Saturday, January 31, 2009

Searching indexes on a maemo device: a customized solution

In a previous post I had a video showing one of the libferris inverted file metadata index plugins on maemo. Unfortunately that implementation was designed for a desktop machine, meaning for many many more files, slow disk head seeks, blazingly fast CPU(s).

While these videos are not as snazzy as some others, I make them so folks can get an idea of the real performance of the software. Saying its "acceptably fast" or takes less than a second is all well and good, but seeing the snail or rabbit move gives an immediate gut feeling if its "fast enough".

The new maemo custom designed metadata architecture uses the mmap() design. I always have my reservations about mmap() because it encourages data structure and algo choices that are directed at an in-memory world. That is all great if you can cache the entire memory mapped file in main memory, but often leads to kittens crying when there isn't enough RAM for that. For maemo with 128mb total RAM this is also an issue, but with the much faster disk seeks of flash storage the relatively poor data clustering of mmap()ed designs is a bit less important for performance. But of course, data clustering and physical layout is always interesting when playing the indexing game.

libferris maemo audio search by regex on URL from Ben Martin on Vimeo.

Shown in the video above is a search using the new "custom mobile device" libferris metadata index. As I continue to type a regular expression to match against the URL, libferris gives some search results on each character entered. Note that this is against an index with over 10,000 URLs in it. This index format will be available in libferris 1.2.7+. The index format sports a probabilistic regular expression prefilter for URL matching. This means that the results of the prefilter might include some false positives, but anything the filter drops out is definitely not a match. You have to run the regex itself on all results of the prefilter to drop out the false positives. The prefilter can drop the number of times a regular expression is evaluated down to less than 100 in 10,000 URLs given only a 3-4 character regex. This helps out oodles when you want to run raw regex searches on big (for a portable device) indexes and you want your results asap.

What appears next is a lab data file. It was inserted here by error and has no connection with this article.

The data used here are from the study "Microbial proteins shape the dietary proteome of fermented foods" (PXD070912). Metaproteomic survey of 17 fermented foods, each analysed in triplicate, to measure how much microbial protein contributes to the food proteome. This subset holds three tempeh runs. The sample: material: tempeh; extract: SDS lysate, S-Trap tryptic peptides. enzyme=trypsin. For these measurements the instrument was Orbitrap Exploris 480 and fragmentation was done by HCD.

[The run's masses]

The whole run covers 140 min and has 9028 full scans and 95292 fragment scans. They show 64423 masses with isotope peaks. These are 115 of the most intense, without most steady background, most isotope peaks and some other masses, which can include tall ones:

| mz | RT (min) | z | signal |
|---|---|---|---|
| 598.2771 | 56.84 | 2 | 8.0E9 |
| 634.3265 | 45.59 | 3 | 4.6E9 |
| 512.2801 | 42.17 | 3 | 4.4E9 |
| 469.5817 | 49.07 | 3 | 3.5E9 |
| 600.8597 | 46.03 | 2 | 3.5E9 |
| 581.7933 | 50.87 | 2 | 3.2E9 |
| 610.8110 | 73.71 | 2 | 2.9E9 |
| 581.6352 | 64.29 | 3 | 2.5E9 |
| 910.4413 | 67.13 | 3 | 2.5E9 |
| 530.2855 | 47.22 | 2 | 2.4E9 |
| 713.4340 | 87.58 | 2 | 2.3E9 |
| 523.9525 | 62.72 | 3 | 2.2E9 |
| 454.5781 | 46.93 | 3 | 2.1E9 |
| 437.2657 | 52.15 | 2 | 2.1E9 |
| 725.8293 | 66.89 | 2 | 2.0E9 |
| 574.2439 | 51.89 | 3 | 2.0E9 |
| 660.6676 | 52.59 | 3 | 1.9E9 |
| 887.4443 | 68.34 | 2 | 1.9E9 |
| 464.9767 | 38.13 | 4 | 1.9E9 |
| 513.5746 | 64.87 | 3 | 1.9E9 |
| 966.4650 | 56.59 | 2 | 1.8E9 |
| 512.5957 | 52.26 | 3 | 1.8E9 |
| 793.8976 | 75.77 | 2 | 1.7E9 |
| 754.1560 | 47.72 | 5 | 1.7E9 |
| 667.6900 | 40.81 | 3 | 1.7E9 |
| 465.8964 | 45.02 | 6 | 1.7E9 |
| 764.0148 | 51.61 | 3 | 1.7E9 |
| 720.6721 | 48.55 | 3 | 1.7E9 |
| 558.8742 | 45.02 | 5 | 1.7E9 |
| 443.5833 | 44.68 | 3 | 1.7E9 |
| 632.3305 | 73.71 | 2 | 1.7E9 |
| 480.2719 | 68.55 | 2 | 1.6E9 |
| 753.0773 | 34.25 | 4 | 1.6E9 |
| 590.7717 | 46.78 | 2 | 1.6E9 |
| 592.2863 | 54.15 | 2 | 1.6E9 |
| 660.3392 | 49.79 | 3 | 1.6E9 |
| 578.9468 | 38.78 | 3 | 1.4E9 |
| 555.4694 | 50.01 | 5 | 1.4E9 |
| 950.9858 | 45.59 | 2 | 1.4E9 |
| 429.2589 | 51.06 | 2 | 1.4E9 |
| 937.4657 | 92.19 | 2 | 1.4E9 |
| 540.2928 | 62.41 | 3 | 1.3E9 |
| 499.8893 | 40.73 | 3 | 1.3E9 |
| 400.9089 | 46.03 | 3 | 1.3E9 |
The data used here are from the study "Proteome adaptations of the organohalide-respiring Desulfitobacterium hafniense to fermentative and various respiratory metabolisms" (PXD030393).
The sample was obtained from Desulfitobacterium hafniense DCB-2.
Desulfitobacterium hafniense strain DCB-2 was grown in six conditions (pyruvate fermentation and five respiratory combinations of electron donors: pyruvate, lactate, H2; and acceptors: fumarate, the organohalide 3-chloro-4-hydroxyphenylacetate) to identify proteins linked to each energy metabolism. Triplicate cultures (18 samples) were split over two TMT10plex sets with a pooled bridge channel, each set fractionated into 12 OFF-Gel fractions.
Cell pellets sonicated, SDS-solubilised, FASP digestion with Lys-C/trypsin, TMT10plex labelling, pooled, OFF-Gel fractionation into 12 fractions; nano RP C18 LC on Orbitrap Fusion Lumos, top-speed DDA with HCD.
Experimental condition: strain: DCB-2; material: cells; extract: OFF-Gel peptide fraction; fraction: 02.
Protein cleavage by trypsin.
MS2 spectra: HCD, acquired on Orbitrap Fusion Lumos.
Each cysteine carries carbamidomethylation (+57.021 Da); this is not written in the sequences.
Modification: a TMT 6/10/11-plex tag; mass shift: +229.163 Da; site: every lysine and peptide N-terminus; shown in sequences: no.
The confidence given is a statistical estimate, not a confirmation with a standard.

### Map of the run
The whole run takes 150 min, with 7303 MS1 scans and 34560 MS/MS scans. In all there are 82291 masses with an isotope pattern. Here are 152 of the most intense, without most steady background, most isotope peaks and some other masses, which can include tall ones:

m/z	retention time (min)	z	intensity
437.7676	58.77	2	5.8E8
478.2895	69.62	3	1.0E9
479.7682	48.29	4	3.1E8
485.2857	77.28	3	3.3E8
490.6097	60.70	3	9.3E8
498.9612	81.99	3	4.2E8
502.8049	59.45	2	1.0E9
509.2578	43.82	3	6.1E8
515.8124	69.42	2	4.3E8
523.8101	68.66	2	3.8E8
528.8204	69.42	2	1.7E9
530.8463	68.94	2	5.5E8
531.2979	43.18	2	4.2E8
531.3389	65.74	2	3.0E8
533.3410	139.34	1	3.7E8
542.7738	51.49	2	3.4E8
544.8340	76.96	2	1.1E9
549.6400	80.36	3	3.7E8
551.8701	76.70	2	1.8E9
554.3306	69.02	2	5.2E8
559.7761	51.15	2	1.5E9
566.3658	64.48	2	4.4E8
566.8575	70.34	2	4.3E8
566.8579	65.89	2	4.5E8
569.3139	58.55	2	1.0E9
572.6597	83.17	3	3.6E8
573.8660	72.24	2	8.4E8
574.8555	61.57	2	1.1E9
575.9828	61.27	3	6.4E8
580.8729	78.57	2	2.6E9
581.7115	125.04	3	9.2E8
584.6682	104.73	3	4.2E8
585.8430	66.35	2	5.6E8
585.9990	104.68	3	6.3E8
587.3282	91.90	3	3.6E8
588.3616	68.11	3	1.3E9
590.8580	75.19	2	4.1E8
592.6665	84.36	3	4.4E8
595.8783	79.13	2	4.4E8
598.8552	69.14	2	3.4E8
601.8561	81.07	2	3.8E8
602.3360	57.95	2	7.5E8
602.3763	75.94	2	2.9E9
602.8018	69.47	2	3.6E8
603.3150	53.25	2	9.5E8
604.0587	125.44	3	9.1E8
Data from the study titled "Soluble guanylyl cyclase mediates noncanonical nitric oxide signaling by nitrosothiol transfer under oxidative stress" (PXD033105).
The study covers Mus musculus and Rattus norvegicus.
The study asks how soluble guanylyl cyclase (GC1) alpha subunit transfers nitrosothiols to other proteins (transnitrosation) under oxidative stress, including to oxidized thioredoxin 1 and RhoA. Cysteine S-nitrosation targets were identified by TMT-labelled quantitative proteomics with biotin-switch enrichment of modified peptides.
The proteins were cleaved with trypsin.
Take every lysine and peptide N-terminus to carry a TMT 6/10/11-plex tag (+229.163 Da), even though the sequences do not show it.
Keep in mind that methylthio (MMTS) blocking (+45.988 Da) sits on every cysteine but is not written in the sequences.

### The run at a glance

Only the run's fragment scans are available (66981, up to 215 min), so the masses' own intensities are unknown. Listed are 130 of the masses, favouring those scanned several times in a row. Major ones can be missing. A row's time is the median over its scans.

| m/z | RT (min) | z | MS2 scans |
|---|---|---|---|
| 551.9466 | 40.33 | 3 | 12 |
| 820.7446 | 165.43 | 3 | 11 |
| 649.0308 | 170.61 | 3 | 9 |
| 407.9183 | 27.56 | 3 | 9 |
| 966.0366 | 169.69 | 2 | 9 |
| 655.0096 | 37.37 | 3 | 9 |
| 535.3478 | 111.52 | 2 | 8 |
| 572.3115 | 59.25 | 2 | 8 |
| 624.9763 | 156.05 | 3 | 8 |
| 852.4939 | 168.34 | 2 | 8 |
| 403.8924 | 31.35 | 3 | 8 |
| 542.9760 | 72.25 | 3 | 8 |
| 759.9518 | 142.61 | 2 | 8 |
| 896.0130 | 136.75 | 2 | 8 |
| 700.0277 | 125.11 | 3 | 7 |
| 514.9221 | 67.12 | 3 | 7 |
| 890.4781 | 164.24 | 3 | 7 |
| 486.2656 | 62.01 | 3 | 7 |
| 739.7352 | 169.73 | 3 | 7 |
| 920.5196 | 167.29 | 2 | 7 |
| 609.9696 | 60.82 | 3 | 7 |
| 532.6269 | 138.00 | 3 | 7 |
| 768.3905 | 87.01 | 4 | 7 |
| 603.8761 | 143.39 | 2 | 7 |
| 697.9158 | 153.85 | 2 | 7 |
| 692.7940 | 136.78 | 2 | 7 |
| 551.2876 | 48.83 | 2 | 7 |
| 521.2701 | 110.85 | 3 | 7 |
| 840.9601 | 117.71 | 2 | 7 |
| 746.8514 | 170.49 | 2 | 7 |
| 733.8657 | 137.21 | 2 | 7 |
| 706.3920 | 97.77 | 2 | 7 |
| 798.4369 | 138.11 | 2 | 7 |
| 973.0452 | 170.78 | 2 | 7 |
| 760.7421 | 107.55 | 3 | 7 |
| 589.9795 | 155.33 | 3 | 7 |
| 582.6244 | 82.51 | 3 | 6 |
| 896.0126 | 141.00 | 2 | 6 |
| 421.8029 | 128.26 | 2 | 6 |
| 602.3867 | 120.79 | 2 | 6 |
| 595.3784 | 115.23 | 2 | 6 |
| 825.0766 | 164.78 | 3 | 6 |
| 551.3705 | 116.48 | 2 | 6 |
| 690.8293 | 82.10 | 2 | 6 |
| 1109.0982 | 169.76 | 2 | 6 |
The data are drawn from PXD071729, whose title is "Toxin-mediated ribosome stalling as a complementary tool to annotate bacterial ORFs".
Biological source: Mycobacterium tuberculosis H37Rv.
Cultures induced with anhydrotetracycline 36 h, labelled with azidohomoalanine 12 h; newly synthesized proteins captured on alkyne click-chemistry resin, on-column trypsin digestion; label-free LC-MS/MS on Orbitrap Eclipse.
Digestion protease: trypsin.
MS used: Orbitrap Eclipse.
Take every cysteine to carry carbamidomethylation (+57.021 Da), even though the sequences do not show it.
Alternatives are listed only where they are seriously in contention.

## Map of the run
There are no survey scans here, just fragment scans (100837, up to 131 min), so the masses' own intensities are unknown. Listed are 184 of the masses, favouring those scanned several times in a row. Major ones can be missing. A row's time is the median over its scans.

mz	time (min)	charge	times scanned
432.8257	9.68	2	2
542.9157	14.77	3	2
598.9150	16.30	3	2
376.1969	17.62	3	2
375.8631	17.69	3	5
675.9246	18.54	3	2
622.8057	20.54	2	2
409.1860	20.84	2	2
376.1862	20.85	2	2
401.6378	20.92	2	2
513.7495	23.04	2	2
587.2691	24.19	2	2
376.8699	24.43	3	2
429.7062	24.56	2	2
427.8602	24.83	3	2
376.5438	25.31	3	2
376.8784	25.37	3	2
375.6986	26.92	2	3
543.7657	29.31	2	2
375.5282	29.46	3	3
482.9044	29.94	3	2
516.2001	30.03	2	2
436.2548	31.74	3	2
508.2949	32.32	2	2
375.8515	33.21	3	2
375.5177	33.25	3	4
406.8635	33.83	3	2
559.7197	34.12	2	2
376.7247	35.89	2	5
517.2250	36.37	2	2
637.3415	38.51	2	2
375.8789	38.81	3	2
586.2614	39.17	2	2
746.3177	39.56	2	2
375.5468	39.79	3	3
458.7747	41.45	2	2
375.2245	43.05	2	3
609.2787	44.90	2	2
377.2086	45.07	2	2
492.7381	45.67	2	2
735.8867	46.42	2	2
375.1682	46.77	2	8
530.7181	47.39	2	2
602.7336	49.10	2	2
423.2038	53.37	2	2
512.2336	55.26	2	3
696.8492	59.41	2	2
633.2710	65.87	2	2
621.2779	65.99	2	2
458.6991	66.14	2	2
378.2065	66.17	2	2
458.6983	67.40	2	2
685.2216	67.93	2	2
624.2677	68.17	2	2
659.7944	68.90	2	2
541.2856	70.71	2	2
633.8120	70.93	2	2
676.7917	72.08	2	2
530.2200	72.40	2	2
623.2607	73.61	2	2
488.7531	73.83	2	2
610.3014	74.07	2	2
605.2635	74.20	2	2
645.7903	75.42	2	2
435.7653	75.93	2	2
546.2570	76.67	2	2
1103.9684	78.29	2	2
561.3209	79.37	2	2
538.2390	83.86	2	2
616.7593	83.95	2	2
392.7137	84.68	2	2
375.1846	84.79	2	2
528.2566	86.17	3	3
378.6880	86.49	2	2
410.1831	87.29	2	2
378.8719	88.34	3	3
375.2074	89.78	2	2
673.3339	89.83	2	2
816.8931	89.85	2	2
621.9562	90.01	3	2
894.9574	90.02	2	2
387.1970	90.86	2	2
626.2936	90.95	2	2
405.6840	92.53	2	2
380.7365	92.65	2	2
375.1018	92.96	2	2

An unfortunate current side effect of the mmap() design is that the index is architecture dependant. Mainly because some secondary offset-pointer information is 64 or 32 bit width dependant, so its a matter of tracking those peskies down and clamping them to a fixed width. To get around that for now, I indexed the 10,000 odd audio files over NFS from an n810.

Some information for those looking to play, if you are using boost to memory map, you may well discover that atomic_cas32() calls __sync_val_compare_and_swap() which is not actually available on the maemo device (for me). This is with a modified scratchbox using gcc version 4.2.1.
I'm not sure if there is an accepted cas et al library for maemo/armel. I leave the hacks for __sync_val_compare_and_swap() to the reader and their accepted level of concurrency control risk.

Thursday, January 29, 2009

Searching for audio files on an NFS share from maemo

Searching for audio files on an NFS share from maemo from Ben Martin on Vimeo.

The n810 only has one memory slot. With an 8gb card in there you might fit 1,000 ogg files onto your storage. That was quite boaring, so I instead indexed an NFS share that is over 10x larger ;) I'm using one of the libferris inverted file backends for the index, which is more targeted at the desktop machine assumptions of having a faster CPU and expensive disk head seeks. Needless to say, I'm hacking on a custom index implementation for maemo which will be more oriented at a slower CPU with much much less expensive disk seeks for flash based storage.

Note that the time after I run ferris-music-search to when the first message appears on the console "Using index..." is fairly much all wasted in dynamic linking. A major slowdown that I've yet to sweep away for running apps on maemo.

The artist and title info is taken from the ID3 tags in the audio files. Indexing time is roughly 3 to 10 milliseconds per file when performed on the desktop. The inverted file index format is portable from desktop to maemo device. I plan to make the new explicit maemo format portable too, so you can make indexes on powerful machines and rsync them over to the maemo device. Assuming you are indexing stuff that is stored on your file server, not the maemo device.